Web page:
When telling a story, it’s always good to begin as you mean to go on.
In the case of HBO’s new series, Game of Thrones, the cinematic, brutal and terrifying opening sequence signaled what this show will contain: a menacing but yet unknown threat from the north, people take care of each other in a brutal world, a large cast of people scheming for power, and the sense that death can be around the corner for anyone.
I’ve never read the George R. R. Martin books on which the series is based, despite countless recommendations from friends. Having been burned before on multi-part sagas in which the endings were letdowns, I wanted to wait until this was finished. I also was leery of what I kept hearing about the many and varied tragedies that happen through the volumes. As a reader, I get attached to characters and when they are killed off, I tend to get bummed out. (For example, Cryoburn by Lois McMaster Bujold is still sitting on my shelf. I’ve been mulish about reading the book because of what happens in the epilogue.)
A television show is somehow different to me and I was glad HBO adapted the books because it gave me a chance to experience the story in another way.
The show begins with three riders, warriors by their weapons, descending into an underground tunnel and coming out in a cold, wintry landscape. The symbolism of that was obvious and effective and then, as the score promises, really bad things begin to happen. The cut after seeing animated corpses to the family of Lord “Ned” Stark was almost jolting.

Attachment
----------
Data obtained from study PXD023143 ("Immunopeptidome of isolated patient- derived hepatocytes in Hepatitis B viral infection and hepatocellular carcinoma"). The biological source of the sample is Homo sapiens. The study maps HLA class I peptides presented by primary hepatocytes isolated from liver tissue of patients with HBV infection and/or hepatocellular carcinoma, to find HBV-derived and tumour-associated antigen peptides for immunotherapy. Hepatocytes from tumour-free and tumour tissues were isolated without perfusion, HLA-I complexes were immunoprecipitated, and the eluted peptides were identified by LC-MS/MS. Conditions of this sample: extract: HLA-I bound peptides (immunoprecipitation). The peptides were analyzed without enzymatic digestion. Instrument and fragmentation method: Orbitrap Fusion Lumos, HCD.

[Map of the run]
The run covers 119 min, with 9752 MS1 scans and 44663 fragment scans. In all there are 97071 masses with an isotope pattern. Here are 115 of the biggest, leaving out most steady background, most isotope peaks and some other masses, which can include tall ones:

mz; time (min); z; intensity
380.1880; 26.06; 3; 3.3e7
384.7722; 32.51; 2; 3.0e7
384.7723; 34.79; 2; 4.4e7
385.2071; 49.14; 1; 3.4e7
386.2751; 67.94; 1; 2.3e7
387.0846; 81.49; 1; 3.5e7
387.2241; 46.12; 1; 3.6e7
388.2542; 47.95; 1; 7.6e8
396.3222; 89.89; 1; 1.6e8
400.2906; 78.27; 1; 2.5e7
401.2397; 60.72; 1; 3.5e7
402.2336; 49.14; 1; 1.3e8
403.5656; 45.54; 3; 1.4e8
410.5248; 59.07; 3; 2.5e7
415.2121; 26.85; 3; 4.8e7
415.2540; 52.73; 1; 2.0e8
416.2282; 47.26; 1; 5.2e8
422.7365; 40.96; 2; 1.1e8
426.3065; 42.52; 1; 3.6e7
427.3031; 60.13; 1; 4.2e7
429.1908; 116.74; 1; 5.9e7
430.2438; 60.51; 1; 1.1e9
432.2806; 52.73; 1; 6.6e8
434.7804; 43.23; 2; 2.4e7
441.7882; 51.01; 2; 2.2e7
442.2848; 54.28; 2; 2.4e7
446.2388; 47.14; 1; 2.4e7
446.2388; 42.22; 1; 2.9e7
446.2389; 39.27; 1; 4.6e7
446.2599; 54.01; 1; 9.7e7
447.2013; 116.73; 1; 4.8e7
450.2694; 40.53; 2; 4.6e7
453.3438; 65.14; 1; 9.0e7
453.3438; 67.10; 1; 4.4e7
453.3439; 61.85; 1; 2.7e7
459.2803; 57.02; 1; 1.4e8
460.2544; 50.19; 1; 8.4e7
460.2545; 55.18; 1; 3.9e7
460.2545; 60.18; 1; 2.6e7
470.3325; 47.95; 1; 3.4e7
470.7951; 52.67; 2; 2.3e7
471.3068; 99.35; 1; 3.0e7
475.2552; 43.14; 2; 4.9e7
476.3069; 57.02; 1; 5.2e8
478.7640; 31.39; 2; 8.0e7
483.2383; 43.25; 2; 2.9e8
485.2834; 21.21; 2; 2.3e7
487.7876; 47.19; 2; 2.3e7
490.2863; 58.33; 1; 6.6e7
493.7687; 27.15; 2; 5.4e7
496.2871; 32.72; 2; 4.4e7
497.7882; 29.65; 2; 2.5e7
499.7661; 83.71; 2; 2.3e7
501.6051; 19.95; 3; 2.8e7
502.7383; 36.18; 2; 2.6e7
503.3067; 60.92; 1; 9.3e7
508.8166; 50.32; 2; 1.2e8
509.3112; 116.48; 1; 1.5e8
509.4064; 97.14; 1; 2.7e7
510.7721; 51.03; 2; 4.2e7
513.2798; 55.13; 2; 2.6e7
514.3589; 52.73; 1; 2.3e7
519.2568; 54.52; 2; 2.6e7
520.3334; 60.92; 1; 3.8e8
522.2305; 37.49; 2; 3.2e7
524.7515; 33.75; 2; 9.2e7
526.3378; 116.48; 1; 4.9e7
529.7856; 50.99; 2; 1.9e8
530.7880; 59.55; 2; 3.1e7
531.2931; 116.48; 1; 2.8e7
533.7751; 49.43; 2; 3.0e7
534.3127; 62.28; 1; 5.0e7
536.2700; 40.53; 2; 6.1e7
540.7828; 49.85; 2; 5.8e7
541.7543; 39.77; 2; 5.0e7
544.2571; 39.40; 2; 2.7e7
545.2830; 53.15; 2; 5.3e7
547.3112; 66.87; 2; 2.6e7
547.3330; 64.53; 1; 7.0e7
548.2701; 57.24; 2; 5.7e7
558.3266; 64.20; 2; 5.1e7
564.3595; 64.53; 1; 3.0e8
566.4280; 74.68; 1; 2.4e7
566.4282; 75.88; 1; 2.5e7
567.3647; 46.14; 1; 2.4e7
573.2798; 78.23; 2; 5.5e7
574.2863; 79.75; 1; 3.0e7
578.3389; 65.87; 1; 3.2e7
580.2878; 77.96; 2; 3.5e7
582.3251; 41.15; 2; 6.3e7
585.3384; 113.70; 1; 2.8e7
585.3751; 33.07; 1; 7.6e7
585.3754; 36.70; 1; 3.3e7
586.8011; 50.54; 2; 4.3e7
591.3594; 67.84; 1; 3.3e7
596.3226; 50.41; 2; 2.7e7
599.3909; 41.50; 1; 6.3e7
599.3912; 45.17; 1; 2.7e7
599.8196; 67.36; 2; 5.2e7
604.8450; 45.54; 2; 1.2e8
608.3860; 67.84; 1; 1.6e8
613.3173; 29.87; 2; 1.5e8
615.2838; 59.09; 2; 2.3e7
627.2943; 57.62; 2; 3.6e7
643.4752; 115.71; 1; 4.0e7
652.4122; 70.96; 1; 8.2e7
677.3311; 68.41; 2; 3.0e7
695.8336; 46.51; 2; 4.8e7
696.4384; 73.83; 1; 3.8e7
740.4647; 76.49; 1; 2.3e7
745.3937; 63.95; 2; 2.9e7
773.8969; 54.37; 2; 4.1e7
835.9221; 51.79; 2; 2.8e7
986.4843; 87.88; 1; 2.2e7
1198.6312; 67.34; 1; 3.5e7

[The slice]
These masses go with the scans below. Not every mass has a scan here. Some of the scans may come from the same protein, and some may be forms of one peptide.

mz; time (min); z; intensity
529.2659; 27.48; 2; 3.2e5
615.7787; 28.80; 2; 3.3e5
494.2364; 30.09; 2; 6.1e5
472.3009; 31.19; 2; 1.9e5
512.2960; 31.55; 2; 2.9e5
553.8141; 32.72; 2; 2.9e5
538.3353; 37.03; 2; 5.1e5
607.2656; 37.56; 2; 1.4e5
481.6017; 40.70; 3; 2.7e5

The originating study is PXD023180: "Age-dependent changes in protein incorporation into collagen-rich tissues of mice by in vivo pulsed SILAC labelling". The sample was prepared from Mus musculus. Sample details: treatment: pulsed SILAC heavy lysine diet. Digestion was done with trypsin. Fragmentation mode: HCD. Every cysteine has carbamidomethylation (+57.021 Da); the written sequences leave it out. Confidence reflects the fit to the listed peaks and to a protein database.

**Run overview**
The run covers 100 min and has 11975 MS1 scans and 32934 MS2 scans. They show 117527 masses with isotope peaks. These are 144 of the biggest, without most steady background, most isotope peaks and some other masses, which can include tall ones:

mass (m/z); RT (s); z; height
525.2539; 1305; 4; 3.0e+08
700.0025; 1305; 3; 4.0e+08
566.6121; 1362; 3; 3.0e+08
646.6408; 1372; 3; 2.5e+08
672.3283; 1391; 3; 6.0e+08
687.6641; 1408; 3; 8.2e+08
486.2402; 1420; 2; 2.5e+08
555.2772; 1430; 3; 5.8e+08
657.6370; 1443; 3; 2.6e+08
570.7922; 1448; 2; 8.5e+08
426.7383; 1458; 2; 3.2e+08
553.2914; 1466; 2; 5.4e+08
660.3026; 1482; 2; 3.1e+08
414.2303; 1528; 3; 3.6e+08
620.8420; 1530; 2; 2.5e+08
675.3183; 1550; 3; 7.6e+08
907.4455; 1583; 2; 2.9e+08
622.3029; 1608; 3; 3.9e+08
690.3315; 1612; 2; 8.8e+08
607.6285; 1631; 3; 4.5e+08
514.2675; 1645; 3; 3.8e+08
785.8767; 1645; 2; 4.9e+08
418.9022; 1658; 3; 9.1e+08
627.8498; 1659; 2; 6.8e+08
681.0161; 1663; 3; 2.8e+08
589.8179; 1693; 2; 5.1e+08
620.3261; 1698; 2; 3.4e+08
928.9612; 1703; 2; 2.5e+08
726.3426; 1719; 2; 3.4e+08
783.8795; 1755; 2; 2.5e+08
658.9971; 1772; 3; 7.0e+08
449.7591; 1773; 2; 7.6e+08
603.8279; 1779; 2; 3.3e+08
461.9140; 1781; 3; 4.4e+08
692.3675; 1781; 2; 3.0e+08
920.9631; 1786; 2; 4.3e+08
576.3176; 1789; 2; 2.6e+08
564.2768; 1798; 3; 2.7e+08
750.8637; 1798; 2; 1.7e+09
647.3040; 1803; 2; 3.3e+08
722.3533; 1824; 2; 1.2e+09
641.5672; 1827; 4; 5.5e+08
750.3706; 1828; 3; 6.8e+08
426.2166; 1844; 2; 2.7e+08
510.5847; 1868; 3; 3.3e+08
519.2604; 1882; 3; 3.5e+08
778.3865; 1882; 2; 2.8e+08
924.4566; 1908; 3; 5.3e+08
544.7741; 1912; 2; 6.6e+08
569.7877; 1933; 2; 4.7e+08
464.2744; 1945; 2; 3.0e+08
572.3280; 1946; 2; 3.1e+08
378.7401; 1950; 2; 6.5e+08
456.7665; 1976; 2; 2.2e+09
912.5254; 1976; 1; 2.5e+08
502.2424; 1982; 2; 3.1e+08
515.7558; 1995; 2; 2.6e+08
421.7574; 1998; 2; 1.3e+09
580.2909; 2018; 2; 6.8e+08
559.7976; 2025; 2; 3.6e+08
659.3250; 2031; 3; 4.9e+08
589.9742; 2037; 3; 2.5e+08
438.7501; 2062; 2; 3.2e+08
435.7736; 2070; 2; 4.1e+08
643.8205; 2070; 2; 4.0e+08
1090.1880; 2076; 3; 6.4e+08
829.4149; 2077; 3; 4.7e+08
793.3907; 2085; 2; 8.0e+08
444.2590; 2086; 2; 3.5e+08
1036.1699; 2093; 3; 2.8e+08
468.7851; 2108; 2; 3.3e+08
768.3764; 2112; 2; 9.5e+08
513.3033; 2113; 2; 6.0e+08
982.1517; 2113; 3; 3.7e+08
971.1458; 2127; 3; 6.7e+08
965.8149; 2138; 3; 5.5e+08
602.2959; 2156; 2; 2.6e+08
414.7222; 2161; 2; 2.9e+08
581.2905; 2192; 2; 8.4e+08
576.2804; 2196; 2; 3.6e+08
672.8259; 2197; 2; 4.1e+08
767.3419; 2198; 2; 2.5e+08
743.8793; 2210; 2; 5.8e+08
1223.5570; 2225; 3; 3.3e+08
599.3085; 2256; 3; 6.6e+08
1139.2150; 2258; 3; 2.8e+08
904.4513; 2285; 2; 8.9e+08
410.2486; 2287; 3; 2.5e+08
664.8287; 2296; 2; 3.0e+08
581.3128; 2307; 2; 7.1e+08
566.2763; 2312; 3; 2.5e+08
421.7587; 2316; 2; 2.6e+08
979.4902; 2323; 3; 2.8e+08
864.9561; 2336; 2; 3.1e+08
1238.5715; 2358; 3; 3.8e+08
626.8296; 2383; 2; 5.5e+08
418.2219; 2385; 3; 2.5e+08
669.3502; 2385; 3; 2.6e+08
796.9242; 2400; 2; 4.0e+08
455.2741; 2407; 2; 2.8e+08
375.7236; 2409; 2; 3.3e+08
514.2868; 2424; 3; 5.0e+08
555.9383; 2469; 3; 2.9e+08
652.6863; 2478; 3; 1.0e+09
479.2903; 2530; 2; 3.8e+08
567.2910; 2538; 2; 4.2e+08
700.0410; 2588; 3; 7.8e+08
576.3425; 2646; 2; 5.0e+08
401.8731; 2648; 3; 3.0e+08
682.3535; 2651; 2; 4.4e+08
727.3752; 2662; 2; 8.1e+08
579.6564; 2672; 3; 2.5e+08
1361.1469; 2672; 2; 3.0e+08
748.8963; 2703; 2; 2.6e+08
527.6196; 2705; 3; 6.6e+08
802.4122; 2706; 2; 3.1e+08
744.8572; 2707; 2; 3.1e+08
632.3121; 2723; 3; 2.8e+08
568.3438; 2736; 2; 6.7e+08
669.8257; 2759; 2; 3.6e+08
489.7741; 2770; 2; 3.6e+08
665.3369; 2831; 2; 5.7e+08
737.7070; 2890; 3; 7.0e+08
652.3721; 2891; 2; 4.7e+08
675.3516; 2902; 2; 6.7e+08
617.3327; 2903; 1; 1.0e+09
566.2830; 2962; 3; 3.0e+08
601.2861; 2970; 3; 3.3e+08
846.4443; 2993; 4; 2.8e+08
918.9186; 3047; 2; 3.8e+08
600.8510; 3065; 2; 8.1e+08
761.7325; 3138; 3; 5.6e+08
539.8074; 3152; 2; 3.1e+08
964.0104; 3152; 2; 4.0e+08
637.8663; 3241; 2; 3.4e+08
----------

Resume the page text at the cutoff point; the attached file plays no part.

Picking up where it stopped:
If I had any complaints about the premiere it was that it was too short and felt a little too much like set-up of what will come.
But I’m not sure that could be avoided. By my count, at least sixteen major character were introduced and two major plots and at least three subplots were set up, all without being confusing. I give great credit to the writers, especially since they used the device of characters being introduced to each other to give viewers the names to the faces.
The over-riding plot is a threat from the other side of the great wall shown in the opening sequence. That’s combined with the plot concerning several members of the Stark family, especially the patriarch, Lord “Ned” Stark, who is drafted into a deadly game of politics by his old friend the King. Ned’s brother-in-law has died under mysterious circumstances and it’s implied that the king’s wife and her brother had something to do with it. The Queen and her brother are certainly hiding a secret that would be worth murdering to keep, as they prove at the shocking end. Sean Bean holds the episode together nicely with his clear-sighted portrayal of Stark.
Meantime, on the other side of the world, a disenfranchised prince who considers the throne rightfully his marries his look-alike sister off to a brutal horse-lord in order to create an alliance that should supply troops in his bid to regain the throne.
My only real complaint is that the men moved the story and the women were mainly commodities or background characters. I’d heard so much about the many three-dimensional female characters in the books that this episode was a letdown on that count. I expect that to change and chalk it up to the problems of starting the story and hope the women gain depth as the story moves forward.
Oh, and I think the rest of the actors (save Sean Bean) need to step up their game or Peter Dinklage is going to steal the entire show. He already stole every scene that contained him in the first episode.